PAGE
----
Cotton, other fibers; plain weave, printed and painted; L. 23 in. (58.4 cm), W. 39 3/4 in. (101 cm)
Gift of George D. Pratt, 1931 (31.106.64)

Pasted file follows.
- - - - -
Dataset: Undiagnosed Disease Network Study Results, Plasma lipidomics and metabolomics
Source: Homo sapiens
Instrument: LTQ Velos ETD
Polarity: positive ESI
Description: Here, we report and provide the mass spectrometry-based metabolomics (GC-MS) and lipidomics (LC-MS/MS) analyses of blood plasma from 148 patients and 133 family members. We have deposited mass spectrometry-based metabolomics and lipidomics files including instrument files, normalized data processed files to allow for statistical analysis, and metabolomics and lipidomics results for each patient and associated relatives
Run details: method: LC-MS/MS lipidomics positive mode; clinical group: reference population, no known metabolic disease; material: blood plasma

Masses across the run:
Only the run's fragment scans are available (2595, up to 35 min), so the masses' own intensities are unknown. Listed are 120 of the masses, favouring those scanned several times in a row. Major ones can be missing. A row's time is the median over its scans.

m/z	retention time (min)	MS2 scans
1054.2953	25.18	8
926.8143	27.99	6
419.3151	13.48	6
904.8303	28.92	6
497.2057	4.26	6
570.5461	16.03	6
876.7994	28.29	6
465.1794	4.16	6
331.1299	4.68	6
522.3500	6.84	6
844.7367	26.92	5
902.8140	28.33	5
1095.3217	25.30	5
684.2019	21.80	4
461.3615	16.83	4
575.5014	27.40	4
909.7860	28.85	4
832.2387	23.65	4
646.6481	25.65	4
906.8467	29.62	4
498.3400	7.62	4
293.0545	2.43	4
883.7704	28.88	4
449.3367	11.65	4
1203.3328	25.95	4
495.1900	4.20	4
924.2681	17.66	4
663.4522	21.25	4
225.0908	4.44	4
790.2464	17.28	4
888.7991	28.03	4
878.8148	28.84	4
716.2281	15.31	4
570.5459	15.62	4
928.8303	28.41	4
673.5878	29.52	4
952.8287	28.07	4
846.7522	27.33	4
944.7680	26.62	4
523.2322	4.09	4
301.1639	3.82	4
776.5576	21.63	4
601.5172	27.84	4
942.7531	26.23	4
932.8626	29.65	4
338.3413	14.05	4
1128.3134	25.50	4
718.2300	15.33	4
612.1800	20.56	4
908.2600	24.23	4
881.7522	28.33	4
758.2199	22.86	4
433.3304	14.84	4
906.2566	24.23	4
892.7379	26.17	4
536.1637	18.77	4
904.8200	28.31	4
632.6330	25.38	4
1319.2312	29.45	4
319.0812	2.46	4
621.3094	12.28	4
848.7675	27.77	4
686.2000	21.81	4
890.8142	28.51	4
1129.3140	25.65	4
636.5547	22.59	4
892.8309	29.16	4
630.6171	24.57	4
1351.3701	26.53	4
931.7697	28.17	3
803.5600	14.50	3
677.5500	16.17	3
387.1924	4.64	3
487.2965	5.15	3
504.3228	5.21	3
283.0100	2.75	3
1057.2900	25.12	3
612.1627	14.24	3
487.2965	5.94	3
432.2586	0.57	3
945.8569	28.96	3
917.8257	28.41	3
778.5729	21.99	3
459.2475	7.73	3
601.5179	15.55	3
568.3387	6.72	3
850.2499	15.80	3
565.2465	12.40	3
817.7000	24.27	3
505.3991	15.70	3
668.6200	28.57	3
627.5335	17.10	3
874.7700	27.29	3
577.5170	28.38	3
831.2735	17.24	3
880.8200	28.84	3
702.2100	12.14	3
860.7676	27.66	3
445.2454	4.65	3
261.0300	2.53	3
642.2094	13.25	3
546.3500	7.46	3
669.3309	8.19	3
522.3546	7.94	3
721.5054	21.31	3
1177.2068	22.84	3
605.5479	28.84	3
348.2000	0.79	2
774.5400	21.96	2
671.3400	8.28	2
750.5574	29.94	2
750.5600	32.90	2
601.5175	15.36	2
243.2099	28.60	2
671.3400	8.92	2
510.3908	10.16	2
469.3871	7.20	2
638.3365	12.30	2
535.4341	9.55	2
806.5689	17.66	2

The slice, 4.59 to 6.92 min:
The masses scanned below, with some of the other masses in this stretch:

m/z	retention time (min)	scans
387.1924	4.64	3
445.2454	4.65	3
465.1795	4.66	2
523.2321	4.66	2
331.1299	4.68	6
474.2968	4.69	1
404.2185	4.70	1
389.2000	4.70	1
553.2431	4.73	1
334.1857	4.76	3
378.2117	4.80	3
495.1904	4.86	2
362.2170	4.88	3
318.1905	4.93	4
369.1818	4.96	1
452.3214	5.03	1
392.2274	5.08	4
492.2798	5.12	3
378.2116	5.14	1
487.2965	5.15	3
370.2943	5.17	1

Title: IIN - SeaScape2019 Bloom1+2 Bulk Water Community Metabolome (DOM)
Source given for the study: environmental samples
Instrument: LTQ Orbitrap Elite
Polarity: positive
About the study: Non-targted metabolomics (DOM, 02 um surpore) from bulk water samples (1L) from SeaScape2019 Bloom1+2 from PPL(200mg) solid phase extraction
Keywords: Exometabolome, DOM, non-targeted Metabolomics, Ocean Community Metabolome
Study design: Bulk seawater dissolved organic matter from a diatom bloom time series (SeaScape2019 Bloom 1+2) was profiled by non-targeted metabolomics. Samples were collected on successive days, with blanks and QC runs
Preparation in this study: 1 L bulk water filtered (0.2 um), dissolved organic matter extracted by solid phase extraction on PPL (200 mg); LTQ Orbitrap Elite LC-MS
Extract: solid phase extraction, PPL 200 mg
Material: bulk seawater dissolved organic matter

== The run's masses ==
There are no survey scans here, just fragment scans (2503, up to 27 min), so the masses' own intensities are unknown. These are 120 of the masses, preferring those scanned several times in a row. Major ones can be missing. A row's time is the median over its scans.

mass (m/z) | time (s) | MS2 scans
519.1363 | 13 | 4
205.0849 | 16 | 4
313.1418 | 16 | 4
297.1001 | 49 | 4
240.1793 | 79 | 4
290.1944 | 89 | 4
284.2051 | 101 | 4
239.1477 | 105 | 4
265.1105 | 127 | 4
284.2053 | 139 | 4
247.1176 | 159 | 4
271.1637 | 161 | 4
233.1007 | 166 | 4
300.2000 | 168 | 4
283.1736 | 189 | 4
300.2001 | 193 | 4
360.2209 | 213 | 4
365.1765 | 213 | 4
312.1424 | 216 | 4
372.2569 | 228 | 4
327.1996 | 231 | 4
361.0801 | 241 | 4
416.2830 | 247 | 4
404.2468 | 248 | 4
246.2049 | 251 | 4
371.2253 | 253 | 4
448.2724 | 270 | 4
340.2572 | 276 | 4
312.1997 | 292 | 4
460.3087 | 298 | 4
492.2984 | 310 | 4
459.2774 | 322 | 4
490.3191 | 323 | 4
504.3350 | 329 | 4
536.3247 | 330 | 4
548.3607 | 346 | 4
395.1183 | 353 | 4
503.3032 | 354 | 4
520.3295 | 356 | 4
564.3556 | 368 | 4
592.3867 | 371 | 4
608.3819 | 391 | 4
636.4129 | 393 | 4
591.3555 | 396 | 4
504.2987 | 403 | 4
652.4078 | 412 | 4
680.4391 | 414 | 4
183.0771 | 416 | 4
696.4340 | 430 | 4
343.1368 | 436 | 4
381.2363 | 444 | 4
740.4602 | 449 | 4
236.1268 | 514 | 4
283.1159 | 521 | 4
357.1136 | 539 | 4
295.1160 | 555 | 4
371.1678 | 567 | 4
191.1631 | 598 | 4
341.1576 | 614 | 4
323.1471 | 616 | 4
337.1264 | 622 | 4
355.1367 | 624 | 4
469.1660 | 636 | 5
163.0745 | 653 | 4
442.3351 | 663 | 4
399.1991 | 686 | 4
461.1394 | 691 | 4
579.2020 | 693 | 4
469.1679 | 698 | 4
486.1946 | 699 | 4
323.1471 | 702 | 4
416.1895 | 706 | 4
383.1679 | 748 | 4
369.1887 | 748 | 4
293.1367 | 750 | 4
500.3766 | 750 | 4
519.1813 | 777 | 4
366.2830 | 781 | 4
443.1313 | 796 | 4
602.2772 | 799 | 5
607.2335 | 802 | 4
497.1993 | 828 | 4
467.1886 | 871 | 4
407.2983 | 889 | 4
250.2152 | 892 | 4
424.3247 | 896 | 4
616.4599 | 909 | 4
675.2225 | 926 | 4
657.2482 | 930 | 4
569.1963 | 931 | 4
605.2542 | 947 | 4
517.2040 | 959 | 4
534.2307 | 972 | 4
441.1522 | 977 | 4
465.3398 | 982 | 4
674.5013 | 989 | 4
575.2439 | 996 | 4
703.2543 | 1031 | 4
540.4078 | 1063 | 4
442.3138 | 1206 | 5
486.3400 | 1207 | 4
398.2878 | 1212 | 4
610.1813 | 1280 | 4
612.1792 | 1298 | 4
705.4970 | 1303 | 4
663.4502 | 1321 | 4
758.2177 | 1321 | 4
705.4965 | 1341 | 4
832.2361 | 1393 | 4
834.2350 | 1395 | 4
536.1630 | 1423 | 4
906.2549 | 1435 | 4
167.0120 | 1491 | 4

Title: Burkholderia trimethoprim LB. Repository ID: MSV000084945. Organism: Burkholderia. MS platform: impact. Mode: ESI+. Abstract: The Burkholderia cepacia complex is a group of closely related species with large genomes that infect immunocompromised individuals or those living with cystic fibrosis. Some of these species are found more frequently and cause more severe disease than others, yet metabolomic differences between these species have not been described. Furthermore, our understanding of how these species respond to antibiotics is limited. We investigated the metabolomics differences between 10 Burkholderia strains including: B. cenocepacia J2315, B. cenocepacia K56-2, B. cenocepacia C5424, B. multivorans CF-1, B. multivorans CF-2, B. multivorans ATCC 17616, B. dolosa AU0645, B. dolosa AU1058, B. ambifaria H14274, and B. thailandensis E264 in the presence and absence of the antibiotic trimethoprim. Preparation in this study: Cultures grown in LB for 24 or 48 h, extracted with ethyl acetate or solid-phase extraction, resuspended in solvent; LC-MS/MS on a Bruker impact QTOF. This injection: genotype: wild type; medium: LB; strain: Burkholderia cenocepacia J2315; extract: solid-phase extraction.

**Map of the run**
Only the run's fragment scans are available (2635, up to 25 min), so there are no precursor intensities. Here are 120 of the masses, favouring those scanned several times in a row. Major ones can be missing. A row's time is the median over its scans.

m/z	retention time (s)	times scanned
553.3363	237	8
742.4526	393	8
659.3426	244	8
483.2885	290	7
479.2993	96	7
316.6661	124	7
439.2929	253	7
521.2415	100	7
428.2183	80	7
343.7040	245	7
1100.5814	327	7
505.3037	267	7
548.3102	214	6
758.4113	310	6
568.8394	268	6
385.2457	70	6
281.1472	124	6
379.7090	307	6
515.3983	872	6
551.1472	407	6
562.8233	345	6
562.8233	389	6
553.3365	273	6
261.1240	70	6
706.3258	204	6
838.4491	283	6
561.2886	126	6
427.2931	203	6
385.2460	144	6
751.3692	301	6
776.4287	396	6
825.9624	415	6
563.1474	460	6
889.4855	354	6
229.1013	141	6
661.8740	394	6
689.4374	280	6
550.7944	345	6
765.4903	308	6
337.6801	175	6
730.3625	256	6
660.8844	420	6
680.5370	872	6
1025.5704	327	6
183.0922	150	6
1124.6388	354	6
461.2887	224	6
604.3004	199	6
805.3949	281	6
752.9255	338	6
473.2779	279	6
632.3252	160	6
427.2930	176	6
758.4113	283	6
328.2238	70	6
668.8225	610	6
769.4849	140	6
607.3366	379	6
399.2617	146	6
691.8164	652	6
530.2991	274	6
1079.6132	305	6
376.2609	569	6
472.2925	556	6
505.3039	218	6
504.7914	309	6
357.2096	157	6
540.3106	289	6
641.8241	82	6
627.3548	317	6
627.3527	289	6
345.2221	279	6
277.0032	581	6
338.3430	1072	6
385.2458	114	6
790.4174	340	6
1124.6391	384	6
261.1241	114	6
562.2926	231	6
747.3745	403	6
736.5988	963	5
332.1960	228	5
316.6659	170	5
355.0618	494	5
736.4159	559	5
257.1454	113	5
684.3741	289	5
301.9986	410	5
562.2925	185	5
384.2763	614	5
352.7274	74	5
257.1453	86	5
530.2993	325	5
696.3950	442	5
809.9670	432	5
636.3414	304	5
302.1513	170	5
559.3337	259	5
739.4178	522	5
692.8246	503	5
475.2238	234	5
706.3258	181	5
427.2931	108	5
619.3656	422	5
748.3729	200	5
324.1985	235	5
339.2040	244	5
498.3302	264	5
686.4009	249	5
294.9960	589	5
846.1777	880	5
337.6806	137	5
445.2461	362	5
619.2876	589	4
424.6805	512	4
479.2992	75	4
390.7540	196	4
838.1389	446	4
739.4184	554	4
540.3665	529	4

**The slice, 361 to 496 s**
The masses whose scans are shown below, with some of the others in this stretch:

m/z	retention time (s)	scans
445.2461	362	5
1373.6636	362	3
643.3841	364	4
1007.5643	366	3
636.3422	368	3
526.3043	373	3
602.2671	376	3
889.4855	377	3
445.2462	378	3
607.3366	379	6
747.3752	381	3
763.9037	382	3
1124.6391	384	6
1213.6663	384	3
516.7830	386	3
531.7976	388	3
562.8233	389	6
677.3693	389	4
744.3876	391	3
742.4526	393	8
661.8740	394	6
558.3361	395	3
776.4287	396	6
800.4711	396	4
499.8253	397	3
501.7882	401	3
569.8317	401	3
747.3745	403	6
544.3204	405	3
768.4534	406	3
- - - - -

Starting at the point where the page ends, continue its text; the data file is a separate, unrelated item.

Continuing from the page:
This repeat-patterned cloth is made from a mixture of silk and cotton known as mulham. Arab geographers localize the production of mulham to Iran and Central Asia. Mulham cloth may have decorations, mainly inscriptions, which were added by embroidering at the time of manufacture. A small number of examples, such as this one, bear patterns printed with different stamps on the glazed surface of the cloth. Here, lions in brown squares with pearl borders alternate with lions in squares of undyed fabric. The animals with floral elements and the squares with pearl borders are similar in style to those on glazed ceramic tiles from Ghazni, in eastern Afghanistan, the capital city of a dynasty that ruled from the tenth to the twelfth centuries.